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. Last Updated: 07/27/2016

Priorities Completely Off Kilter

WASHINGTON -- There are crates in Russia full of fences, surveillance cameras, motion sensors and other security tools, all purchased by the U.S. government as a gift to the Russian people -- and lying unused. These supplies, provided under the Nunn-Lugar Act, were meant for security improvements at nuclear facilities; instead they sit unopened, gathering dust.

Why? The Russians say they can't afford to install the equipment. The Pentagon says it would be happy to help, but that this must be done by the book; Federal Acquisitions Regulations prevent the U.S. government from paying for work it can't inspect. The Russians counter they can't have the Pentagon snooping around "inspecting." So, stalemate.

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The existence of the unopened crates was confirmed by current and former Nunn-Lugar officials, though no one would share much detail. And unopened crates are an exception: Nunn-Lugar has upgraded security around a third of Russia's weapons-grade uranium and plutonium; it has dismantled or destroyed more than 5,000 Soviet warheads, along with hundreds of ballistic missiles, bombers, submarines and silos.

But mindless bureaucratic roadblocks are also part of Nunn-Lugar and oddly there's no sign they are being swept away by the winds of Sept. 11.

This spring, for example, as preparations loomed for the Moscow summit, the Pentagon quietly "unplugged" its Nunn-Lugar work -- because it wants more information about Russia's chemical and biological weapons programs. As Assistant Defense Secretary J.D. Crouch II testified before the Senate in March, one of the "emerging opportunities" for Nunn-Lugar work is that it "can be leveraged to increase transparency." In other words: We can take our ball and go home if the Russians don't like our rules. (Never mind that doing so hobbles the Bush-Putin arms control deal -- Nunn-Lugar money has dismantled Russian weapons reduced under all recent agreements, and now it can't. So, the Kremlin will store nukes it would prefer to destroy.)

It's not enough to be able to cut up Russian nukes for pennies and to protect America from the clear and present danger of, say, unsecured plutonium? No, the Pentagon says, we need to something extra.

Consider a facility in the Ural Mountains town of Shchuchye to destroy thousands of tons of sarin, the gas used in Aum Shinri Kyo's 1995 assault on the Tokyo subway. (Many trace Aum's sarin to Soviet stocks.) Congress has allocated the money to build Shchuchye, but the Pentagon won't spend it. According to Jon Wolfstahl, a former Energy Department official, the Pentagon is using Shchuchye to "leverage transparency" by demanding 24-hour access to any facility of any kind anywhere in Russia (!) to look for chemical weapons -- including, presumably, in Putin's sock drawer. With demands so extreme, it's hard to see how the Pentagon keeps a straight face.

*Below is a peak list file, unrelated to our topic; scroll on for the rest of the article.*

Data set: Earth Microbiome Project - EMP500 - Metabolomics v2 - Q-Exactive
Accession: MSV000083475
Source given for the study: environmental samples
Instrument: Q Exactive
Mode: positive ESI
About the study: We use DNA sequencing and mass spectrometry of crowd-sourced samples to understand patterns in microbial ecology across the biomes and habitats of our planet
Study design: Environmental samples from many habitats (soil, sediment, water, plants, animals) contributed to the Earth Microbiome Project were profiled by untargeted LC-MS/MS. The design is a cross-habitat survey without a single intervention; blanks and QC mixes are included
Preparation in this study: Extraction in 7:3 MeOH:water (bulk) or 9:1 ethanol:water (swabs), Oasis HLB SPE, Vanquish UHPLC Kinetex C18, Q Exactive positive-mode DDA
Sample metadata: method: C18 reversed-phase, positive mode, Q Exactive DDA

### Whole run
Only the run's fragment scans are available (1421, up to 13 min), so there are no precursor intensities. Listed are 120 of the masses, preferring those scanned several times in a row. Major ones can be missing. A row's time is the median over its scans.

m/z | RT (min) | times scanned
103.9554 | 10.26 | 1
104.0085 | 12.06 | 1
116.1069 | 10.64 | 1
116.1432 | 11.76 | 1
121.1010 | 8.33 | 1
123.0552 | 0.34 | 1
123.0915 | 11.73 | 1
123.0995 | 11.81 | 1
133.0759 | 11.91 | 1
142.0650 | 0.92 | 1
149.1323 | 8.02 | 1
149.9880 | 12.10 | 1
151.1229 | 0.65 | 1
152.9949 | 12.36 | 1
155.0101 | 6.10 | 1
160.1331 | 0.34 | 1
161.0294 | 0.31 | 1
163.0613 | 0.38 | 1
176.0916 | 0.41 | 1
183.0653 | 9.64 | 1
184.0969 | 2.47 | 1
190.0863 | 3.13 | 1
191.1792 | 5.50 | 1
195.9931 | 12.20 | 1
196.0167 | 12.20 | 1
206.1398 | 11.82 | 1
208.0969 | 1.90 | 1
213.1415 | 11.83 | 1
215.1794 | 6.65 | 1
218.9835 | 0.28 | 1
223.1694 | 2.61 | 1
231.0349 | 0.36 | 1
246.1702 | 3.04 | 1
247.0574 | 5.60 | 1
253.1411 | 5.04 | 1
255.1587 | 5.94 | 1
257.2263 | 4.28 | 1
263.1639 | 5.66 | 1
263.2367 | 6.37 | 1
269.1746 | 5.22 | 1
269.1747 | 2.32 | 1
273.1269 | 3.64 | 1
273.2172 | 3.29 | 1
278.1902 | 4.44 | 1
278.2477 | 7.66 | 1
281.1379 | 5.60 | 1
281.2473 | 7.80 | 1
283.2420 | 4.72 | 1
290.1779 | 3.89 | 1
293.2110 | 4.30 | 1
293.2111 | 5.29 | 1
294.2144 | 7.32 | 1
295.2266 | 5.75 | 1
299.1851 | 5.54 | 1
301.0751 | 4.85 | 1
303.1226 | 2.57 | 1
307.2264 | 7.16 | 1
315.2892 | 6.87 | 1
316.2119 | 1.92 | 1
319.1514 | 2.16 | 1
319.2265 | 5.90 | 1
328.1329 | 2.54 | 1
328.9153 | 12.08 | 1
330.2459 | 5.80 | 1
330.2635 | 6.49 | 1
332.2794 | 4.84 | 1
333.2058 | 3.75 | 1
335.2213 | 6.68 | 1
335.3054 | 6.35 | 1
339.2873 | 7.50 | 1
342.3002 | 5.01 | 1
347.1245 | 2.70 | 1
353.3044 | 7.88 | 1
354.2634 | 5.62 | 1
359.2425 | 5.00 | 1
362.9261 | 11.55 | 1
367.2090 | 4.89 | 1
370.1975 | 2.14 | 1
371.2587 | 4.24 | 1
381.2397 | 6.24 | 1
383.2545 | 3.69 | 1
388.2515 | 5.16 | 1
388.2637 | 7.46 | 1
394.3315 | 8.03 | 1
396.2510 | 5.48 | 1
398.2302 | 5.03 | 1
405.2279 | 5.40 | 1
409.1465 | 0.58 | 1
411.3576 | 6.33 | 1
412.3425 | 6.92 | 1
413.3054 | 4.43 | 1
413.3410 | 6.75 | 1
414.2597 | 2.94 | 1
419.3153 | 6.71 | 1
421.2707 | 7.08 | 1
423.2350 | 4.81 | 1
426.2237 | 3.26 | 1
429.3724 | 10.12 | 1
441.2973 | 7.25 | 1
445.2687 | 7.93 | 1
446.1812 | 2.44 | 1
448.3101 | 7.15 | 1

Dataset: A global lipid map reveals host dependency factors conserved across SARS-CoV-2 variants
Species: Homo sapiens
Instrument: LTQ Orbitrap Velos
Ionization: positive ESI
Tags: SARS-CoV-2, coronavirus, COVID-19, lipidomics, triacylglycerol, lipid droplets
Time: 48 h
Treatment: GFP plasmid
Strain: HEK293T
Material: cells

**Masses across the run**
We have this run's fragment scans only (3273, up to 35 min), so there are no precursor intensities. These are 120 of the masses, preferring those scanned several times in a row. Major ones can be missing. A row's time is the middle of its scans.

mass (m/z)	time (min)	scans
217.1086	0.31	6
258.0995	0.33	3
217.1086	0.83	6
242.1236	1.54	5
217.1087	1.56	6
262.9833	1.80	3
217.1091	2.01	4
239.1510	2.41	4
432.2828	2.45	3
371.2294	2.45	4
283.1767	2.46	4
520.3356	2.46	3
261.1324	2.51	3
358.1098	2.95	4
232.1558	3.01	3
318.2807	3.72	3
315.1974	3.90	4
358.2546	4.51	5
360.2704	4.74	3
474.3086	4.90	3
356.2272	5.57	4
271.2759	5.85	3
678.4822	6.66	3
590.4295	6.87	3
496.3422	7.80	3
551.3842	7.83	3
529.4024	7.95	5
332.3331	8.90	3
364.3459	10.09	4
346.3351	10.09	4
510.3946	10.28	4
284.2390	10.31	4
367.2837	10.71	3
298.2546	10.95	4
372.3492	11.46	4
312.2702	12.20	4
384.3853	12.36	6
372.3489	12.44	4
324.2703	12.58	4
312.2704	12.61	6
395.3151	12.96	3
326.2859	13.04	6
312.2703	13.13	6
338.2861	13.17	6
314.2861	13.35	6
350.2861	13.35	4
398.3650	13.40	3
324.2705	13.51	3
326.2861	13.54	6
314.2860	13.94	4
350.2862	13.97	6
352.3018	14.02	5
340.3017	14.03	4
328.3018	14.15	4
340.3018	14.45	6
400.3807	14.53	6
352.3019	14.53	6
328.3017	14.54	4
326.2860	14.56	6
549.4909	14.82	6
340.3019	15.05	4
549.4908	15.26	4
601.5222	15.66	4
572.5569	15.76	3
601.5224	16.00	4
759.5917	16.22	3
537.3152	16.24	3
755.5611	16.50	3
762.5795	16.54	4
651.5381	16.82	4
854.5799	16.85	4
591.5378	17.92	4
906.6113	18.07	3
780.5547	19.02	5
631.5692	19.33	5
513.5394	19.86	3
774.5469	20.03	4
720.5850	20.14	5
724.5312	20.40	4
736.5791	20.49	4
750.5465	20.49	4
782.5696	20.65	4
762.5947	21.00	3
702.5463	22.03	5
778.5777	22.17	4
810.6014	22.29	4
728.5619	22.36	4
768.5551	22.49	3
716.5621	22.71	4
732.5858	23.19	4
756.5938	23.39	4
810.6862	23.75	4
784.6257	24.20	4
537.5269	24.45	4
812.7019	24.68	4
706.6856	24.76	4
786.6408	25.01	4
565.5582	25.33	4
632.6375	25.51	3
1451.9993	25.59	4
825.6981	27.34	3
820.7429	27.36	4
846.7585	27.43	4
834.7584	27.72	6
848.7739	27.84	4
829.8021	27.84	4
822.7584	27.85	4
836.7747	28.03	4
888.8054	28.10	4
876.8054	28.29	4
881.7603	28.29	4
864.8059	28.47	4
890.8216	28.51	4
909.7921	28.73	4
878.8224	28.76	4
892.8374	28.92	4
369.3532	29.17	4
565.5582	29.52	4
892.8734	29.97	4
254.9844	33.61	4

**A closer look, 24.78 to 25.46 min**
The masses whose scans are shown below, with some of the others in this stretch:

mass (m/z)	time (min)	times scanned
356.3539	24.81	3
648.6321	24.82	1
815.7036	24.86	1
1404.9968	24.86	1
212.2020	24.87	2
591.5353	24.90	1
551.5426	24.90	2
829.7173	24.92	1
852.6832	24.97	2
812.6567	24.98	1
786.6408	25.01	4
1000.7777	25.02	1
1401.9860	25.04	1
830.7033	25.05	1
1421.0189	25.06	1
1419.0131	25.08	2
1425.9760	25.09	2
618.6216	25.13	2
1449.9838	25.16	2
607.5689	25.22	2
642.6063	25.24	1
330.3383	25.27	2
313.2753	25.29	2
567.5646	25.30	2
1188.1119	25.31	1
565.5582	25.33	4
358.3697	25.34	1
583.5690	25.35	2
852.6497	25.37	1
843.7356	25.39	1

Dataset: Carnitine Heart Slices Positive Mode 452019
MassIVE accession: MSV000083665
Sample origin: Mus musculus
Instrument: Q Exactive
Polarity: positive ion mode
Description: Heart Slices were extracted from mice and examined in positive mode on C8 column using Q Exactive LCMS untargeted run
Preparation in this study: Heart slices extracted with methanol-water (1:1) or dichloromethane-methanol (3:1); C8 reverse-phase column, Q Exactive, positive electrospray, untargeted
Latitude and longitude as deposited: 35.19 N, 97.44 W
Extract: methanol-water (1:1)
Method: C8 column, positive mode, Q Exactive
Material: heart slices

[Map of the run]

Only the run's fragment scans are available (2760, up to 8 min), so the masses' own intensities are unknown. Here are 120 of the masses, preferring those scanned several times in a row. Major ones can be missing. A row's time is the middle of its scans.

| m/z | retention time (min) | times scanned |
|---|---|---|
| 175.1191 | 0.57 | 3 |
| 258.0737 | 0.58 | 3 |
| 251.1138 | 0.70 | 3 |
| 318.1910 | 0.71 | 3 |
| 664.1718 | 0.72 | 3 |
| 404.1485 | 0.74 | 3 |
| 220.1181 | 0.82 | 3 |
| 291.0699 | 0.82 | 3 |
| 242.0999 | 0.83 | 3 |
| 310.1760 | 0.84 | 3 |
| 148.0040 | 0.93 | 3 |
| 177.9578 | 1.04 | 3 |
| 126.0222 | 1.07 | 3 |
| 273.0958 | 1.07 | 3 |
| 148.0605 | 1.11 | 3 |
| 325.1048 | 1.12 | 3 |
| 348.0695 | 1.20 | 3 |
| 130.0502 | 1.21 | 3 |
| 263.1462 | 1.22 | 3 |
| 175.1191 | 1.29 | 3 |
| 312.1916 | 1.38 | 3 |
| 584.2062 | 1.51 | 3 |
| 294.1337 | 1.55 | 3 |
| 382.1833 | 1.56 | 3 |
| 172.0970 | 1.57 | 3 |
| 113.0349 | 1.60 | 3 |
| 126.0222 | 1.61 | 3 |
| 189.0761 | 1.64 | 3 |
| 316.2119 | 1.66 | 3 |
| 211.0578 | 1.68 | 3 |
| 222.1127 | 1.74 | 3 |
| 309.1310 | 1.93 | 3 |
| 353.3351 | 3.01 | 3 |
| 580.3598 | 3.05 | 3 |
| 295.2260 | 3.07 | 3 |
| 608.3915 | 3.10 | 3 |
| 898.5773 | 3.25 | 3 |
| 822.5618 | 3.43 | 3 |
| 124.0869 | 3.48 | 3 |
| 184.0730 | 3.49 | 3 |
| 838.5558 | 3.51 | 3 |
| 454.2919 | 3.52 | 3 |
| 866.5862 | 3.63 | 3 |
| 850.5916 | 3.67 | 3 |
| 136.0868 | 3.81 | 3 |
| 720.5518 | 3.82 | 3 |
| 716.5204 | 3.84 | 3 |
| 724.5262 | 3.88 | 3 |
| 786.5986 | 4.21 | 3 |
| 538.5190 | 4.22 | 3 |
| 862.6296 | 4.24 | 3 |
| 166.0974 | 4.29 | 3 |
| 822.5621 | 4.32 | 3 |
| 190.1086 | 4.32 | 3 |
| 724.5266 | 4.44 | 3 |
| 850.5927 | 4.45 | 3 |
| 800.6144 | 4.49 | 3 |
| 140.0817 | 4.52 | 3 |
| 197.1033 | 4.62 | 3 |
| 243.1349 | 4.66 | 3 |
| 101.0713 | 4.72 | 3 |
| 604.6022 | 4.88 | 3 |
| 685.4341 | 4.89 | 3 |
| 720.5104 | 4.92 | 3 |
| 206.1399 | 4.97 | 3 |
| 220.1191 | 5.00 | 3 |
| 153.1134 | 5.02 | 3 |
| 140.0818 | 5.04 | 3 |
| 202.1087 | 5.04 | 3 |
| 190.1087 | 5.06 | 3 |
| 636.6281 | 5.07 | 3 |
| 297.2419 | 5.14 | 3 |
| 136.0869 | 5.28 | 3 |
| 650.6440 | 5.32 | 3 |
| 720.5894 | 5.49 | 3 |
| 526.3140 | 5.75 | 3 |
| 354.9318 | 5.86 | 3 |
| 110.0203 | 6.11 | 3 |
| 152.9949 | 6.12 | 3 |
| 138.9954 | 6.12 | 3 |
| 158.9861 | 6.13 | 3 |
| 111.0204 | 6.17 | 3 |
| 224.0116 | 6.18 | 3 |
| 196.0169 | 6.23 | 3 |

All this monkeying around seems unforgivable in a post-Sept. 11 world. Where are the presidents of Russia and the United States? Why aren't they demanding harsh new security for bomb-grade uranium, pushing the destruction of sarin stocks, and opening those crates?

Laura Holgate, a former head of the Pentagon's Nunn-Lugar programs, says crate-opening compromises have been debated -- such as having someone hold a day's newspaper up next to a newly installed fence and take a Polaroid -- but to little result. "FAR rules were never designed to govern assistance to disarm a former enemy. Yet there's no authority to ignore them," says Holgate, who is now with the Nuclear Threat Initiative, a private group set up by Ted Turner and run by former Senator Sam Nunn.

The NTI will spend 250 million of Turner's dollars on nonproliferation work in Russia. But, the Pentagon warns, they'd better be careful -- we don't want them subsidizing the Rooskies! As Deputy Assistant Defense Secretary Marshall Billingslea -- a former staffer for Senator Jesse Helms and avowed skeptic of the Nunn-Lugar work -- told Congress, the NTI represents, among other things, a "challenge for the U.S. government." Yes, they can help, but they best not "wind up inadvertently subsidizing weapons programs."

Are we really resurrecting this long-dead "subsidy" argument? Let's be clear: gazillion-dollar cash drops to the Kremlin from the IMF? Yes, that subsidizes all sorts of marginal behavior, including war in Chechnya. But paying contractors to perform concrete jobs, like putting up fences and cutting up ICBMs -- jobs the Russians have shrugged at and neglected for years? That's merely buying our own priorities. It frees up no new money for "weapons programs" because the Russians aren't spending any on this to begin with. (Intriguingly, candidate-for-president Bush got this right: He slammed IMF loans as subsidizing corruption, but praised the well-audited Nunn-Lugar work.)

Nunn-Lugar spending comes to about $1.3 billion annually -- or, as Senator Richard Lugar noted in a March speech, less than three-tenths of a percent of the Pentagon's annual budget. Compare that to, say, the estimated $21.2 billion over 10 years in tax giveaways to the oil and gas companies Bush's party advocates -- or the $7.6 billion the White House seeks for a national missile defense that probably won't work -- and the administration's post-Sept. 11 priorities seem staggeringly off kilter.

Matt Bivens, a former editor of The Moscow Times, is a Washington-based fellow of The Nation Institute [www.thenation.com].